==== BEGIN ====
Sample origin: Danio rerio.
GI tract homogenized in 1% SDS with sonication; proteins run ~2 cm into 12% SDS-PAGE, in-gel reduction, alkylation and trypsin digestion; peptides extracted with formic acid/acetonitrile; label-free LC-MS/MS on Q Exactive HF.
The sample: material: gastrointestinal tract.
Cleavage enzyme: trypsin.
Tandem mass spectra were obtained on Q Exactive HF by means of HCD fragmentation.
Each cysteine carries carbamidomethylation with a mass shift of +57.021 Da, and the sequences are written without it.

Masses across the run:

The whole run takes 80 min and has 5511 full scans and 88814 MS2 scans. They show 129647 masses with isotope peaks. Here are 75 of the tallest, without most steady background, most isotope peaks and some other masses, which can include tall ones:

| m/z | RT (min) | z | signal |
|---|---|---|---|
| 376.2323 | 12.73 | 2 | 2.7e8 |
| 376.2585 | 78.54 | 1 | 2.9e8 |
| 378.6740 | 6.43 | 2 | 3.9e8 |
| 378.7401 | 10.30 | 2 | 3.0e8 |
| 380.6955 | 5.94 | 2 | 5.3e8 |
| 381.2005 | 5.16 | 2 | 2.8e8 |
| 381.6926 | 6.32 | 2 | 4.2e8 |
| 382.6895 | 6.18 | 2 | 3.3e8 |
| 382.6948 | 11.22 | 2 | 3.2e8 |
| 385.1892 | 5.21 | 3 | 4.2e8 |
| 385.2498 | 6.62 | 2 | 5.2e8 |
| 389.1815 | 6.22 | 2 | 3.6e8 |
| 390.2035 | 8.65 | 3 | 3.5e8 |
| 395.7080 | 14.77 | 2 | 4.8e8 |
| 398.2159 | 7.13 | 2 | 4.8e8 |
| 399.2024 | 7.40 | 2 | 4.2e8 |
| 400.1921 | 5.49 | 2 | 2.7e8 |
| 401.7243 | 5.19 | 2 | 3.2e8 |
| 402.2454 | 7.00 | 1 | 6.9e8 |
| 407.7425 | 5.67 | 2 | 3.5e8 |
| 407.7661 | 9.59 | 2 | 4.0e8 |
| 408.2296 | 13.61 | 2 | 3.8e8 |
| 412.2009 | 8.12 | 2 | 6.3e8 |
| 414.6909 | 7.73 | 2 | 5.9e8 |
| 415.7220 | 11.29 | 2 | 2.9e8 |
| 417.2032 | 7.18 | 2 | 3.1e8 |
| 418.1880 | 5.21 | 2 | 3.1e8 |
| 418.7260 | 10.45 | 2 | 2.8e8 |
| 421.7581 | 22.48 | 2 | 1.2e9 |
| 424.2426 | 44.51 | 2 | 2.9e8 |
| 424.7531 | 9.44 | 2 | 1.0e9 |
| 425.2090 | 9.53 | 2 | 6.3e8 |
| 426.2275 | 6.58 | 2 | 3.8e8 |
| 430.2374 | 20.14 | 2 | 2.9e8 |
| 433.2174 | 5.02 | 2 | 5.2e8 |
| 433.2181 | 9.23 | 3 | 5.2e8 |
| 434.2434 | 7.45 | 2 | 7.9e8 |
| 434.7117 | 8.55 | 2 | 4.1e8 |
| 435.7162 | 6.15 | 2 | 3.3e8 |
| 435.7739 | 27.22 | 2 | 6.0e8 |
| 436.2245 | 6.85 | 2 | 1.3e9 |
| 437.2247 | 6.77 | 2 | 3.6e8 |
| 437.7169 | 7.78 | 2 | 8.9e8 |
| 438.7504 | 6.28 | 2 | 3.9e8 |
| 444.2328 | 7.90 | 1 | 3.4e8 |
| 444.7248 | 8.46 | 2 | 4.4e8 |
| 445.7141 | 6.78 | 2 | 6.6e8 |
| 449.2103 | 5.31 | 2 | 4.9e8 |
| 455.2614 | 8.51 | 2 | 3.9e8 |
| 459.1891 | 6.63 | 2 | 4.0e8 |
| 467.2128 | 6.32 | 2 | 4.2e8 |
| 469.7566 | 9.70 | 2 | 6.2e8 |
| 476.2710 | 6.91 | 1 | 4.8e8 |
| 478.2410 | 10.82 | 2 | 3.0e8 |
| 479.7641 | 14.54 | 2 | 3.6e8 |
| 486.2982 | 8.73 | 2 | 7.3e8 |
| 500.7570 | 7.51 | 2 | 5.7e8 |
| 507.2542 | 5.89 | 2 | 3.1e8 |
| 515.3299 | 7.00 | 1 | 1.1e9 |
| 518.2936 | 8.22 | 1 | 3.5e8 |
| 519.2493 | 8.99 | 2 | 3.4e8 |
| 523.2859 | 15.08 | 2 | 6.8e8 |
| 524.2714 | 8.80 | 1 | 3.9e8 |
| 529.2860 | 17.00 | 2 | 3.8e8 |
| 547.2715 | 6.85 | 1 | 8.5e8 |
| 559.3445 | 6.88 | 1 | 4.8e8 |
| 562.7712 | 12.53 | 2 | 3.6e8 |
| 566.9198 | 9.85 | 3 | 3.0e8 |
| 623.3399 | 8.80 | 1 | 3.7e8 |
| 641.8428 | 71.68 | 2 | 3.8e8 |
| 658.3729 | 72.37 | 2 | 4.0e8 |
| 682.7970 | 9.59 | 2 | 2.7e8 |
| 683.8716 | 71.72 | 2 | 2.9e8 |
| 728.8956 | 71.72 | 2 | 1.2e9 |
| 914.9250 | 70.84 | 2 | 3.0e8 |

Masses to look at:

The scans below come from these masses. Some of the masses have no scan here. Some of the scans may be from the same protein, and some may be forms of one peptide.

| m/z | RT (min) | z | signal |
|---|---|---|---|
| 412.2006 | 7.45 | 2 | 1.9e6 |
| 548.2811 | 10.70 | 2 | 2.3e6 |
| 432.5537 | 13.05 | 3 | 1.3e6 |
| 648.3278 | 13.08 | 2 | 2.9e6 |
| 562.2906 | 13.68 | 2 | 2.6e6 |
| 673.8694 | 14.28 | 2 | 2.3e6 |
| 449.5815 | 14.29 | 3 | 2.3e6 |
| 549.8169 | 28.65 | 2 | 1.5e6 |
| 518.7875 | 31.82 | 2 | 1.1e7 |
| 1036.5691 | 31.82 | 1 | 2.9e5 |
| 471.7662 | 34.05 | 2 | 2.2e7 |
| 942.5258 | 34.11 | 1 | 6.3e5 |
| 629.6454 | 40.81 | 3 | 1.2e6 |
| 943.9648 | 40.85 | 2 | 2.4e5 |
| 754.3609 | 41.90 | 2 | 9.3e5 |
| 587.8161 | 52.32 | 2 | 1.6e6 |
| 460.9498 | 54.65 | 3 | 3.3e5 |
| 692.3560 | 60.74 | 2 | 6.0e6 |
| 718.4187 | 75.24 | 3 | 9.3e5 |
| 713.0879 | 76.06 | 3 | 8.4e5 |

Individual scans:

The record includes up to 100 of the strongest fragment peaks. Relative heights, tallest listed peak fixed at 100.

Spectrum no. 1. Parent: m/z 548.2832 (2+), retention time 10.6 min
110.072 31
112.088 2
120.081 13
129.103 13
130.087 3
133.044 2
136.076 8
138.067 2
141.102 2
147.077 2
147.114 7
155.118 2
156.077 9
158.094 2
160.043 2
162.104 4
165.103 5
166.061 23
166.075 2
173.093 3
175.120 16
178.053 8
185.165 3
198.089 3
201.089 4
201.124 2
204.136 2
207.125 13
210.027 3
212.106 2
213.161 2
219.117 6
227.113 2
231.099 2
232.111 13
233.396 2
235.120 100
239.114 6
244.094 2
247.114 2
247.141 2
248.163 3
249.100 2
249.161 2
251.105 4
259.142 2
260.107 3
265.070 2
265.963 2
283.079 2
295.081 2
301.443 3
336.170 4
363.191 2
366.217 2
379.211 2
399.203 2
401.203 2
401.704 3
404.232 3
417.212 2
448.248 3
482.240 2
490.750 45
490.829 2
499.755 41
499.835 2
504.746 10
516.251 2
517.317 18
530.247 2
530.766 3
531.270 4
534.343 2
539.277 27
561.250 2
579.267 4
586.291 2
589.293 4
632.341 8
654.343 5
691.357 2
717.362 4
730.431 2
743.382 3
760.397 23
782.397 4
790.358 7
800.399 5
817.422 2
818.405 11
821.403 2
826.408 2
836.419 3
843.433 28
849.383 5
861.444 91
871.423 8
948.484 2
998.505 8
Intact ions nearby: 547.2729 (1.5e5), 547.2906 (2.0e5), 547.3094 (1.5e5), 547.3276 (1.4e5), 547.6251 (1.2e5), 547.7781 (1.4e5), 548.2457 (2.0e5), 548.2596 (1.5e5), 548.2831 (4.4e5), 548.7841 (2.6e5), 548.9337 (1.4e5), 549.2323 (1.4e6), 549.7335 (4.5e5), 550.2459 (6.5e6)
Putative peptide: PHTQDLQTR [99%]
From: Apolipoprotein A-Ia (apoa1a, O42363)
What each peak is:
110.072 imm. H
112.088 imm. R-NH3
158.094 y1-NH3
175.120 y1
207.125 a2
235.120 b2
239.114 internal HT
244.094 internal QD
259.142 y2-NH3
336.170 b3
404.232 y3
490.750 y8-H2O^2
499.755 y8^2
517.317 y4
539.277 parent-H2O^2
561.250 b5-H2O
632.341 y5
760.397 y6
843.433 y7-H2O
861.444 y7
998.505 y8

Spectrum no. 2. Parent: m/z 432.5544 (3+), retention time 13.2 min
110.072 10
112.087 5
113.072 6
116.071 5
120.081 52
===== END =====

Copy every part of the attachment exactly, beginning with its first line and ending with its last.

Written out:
Sample origin: Danio rerio.
GI tract homogenized in 1% SDS with sonication; proteins run ~2 cm into 12% SDS-PAGE, in-gel reduction, alkylation and trypsin digestion; peptides extracted with formic acid/acetonitrile; label-free LC-MS/MS on Q Exactive HF.
The sample: material: gastrointestinal tract.
Cleavage enzyme: trypsin.
Tandem mass spectra were obtained on Q Exactive HF by means of HCD fragmentation.
Each cysteine carries carbamidomethylation with a mass shift of +57.021 Da, and the sequences are written without it.

Masses across the run:

The whole run takes 80 min and has 5511 full scans and 88814 MS2 scans. They show 129647 masses with isotope peaks. Here are 75 of the tallest, without most steady background, most isotope peaks and some other masses, which can include tall ones:

| m/z | RT (min) | z | signal |
|---|---|---|---|
| 376.2323 | 12.73 | 2 | 2.7e8 |
| 376.2585 | 78.54 | 1 | 2.9e8 |
| 378.6740 | 6.43 | 2 | 3.9e8 |
| 378.7401 | 10.30 | 2 | 3.0e8 |
| 380.6955 | 5.94 | 2 | 5.3e8 |
| 381.2005 | 5.16 | 2 | 2.8e8 |
| 381.6926 | 6.32 | 2 | 4.2e8 |
| 382.6895 | 6.18 | 2 | 3.3e8 |
| 382.6948 | 11.22 | 2 | 3.2e8 |
| 385.1892 | 5.21 | 3 | 4.2e8 |
| 385.2498 | 6.62 | 2 | 5.2e8 |
| 389.1815 | 6.22 | 2 | 3.6e8 |
| 390.2035 | 8.65 | 3 | 3.5e8 |
| 395.7080 | 14.77 | 2 | 4.8e8 |
| 398.2159 | 7.13 | 2 | 4.8e8 |
| 399.2024 | 7.40 | 2 | 4.2e8 |
| 400.1921 | 5.49 | 2 | 2.7e8 |
| 401.7243 | 5.19 | 2 | 3.2e8 |
| 402.2454 | 7.00 | 1 | 6.9e8 |
| 407.7425 | 5.67 | 2 | 3.5e8 |
| 407.7661 | 9.59 | 2 | 4.0e8 |
| 408.2296 | 13.61 | 2 | 3.8e8 |
| 412.2009 | 8.12 | 2 | 6.3e8 |
| 414.6909 | 7.73 | 2 | 5.9e8 |
| 415.7220 | 11.29 | 2 | 2.9e8 |
| 417.2032 | 7.18 | 2 | 3.1e8 |
| 418.1880 | 5.21 | 2 | 3.1e8 |
| 418.7260 | 10.45 | 2 | 2.8e8 |
| 421.7581 | 22.48 | 2 | 1.2e9 |
| 424.2426 | 44.51 | 2 | 2.9e8 |
| 424.7531 | 9.44 | 2 | 1.0e9 |
| 425.2090 | 9.53 | 2 | 6.3e8 |
| 426.2275 | 6.58 | 2 | 3.8e8 |
| 430.2374 | 20.14 | 2 | 2.9e8 |
| 433.2174 | 5.02 | 2 | 5.2e8 |
| 433.2181 | 9.23 | 3 | 5.2e8 |
| 434.2434 | 7.45 | 2 | 7.9e8 |
| 434.7117 | 8.55 | 2 | 4.1e8 |
| 435.7162 | 6.15 | 2 | 3.3e8 |
| 435.7739 | 27.22 | 2 | 6.0e8 |
| 436.2245 | 6.85 | 2 | 1.3e9 |
| 437.2247 | 6.77 | 2 | 3.6e8 |
| 437.7169 | 7.78 | 2 | 8.9e8 |
| 438.7504 | 6.28 | 2 | 3.9e8 |
| 444.2328 | 7.90 | 1 | 3.4e8 |
| 444.7248 | 8.46 | 2 | 4.4e8 |
| 445.7141 | 6.78 | 2 | 6.6e8 |
| 449.2103 | 5.31 | 2 | 4.9e8 |
| 455.2614 | 8.51 | 2 | 3.9e8 |
| 459.1891 | 6.63 | 2 | 4.0e8 |
| 467.2128 | 6.32 | 2 | 4.2e8 |
| 469.7566 | 9.70 | 2 | 6.2e8 |
| 476.2710 | 6.91 | 1 | 4.8e8 |
| 478.2410 | 10.82 | 2 | 3.0e8 |
| 479.7641 | 14.54 | 2 | 3.6e8 |
| 486.2982 | 8.73 | 2 | 7.3e8 |
| 500.7570 | 7.51 | 2 | 5.7e8 |
| 507.2542 | 5.89 | 2 | 3.1e8 |
| 515.3299 | 7.00 | 1 | 1.1e9 |
| 518.2936 | 8.22 | 1 | 3.5e8 |
| 519.2493 | 8.99 | 2 | 3.4e8 |
| 523.2859 | 15.08 | 2 | 6.8e8 |
| 524.2714 | 8.80 | 1 | 3.9e8 |
| 529.2860 | 17.00 | 2 | 3.8e8 |
| 547.2715 | 6.85 | 1 | 8.5e8 |
| 559.3445 | 6.88 | 1 | 4.8e8 |
| 562.7712 | 12.53 | 2 | 3.6e8 |
| 566.9198 | 9.85 | 3 | 3.0e8 |
| 623.3399 | 8.80 | 1 | 3.7e8 |
| 641.8428 | 71.68 | 2 | 3.8e8 |
| 658.3729 | 72.37 | 2 | 4.0e8 |
| 682.7970 | 9.59 | 2 | 2.7e8 |
| 683.8716 | 71.72 | 2 | 2.9e8 |
| 728.8956 | 71.72 | 2 | 1.2e9 |
| 914.9250 | 70.84 | 2 | 3.0e8 |

Masses to look at:

The scans below come from these masses. Some of the masses have no scan here. Some of the scans may be from the same protein, and some may be forms of one peptide.

| m/z | RT (min) | z | signal |
|---|---|---|---|
| 412.2006 | 7.45 | 2 | 1.9e6 |
| 548.2811 | 10.70 | 2 | 2.3e6 |
| 432.5537 | 13.05 | 3 | 1.3e6 |
| 648.3278 | 13.08 | 2 | 2.9e6 |
| 562.2906 | 13.68 | 2 | 2.6e6 |
| 673.8694 | 14.28 | 2 | 2.3e6 |
| 449.5815 | 14.29 | 3 | 2.3e6 |
| 549.8169 | 28.65 | 2 | 1.5e6 |
| 518.7875 | 31.82 | 2 | 1.1e7 |
| 1036.5691 | 31.82 | 1 | 2.9e5 |
| 471.7662 | 34.05 | 2 | 2.2e7 |
| 942.5258 | 34.11 | 1 | 6.3e5 |
| 629.6454 | 40.81 | 3 | 1.2e6 |
| 943.9648 | 40.85 | 2 | 2.4e5 |
| 754.3609 | 41.90 | 2 | 9.3e5 |
| 587.8161 | 52.32 | 2 | 1.6e6 |
| 460.9498 | 54.65 | 3 | 3.3e5 |
| 692.3560 | 60.74 | 2 | 6.0e6 |
| 718.4187 | 75.24 | 3 | 9.3e5 |
| 713.0879 | 76.06 | 3 | 8.4e5 |

Individual scans:

The record includes up to 100 of the strongest fragment peaks. Relative heights, tallest listed peak fixed at 100.

Spectrum no. 1. Parent: m/z 548.2832 (2+), retention time 10.6 min
110.072 31
112.088 2
120.081 13
129.103 13
130.087 3
133.044 2
136.076 8
138.067 2
141.102 2
147.077 2
147.114 7
155.118 2
156.077 9
158.094 2
160.043 2
162.104 4
165.103 5
166.061 23
166.075 2
173.093 3
175.120 16
178.053 8
185.165 3
198.089 3
201.089 4
201.124 2
204.136 2
207.125 13
210.027 3
212.106 2
213.161 2
219.117 6
227.113 2
231.099 2
232.111 13
233.396 2
235.120 100
239.114 6
244.094 2
247.114 2
247.141 2
248.163 3
249.100 2
249.161 2
251.105 4
259.142 2
260.107 3
265.070 2
265.963 2
283.079 2
295.081 2
301.443 3
336.170 4
363.191 2
366.217 2
379.211 2
399.203 2
401.203 2
401.704 3
404.232 3
417.212 2
448.248 3
482.240 2
490.750 45
490.829 2
499.755 41
499.835 2
504.746 10
516.251 2
517.317 18
530.247 2
530.766 3
531.270 4
534.343 2
539.277 27
561.250 2
579.267 4
586.291 2
589.293 4
632.341 8
654.343 5
691.357 2
717.362 4
730.431 2
743.382 3
760.397 23
782.397 4
790.358 7
800.399 5
817.422 2
818.405 11
821.403 2
826.408 2
836.419 3
843.433 28
849.383 5
861.444 91
871.423 8
948.484 2
998.505 8
Intact ions nearby: 547.2729 (1.5e5), 547.2906 (2.0e5), 547.3094 (1.5e5), 547.3276 (1.4e5), 547.6251 (1.2e5), 547.7781 (1.4e5), 548.2457 (2.0e5), 548.2596 (1.5e5), 548.2831 (4.4e5), 548.7841 (2.6e5), 548.9337 (1.4e5), 549.2323 (1.4e6), 549.7335 (4.5e5), 550.2459 (6.5e6)
Putative peptide: PHTQDLQTR [99%]
From: Apolipoprotein A-Ia (apoa1a, O42363)
What each peak is:
110.072 imm. H
112.088 imm. R-NH3
158.094 y1-NH3
175.120 y1
207.125 a2
235.120 b2
239.114 internal HT
244.094 internal QD
259.142 y2-NH3
336.170 b3
404.232 y3
490.750 y8-H2O^2
499.755 y8^2
517.317 y4
539.277 parent-H2O^2
561.250 b5-H2O
632.341 y5
760.397 y6
843.433 y7-H2O
861.444 y7
998.505 y8

Spectrum no. 2. Parent: m/z 432.5544 (3+), retention time 13.2 min
110.072 10
112.087 5
113.072 6
116.071 5
120.081 52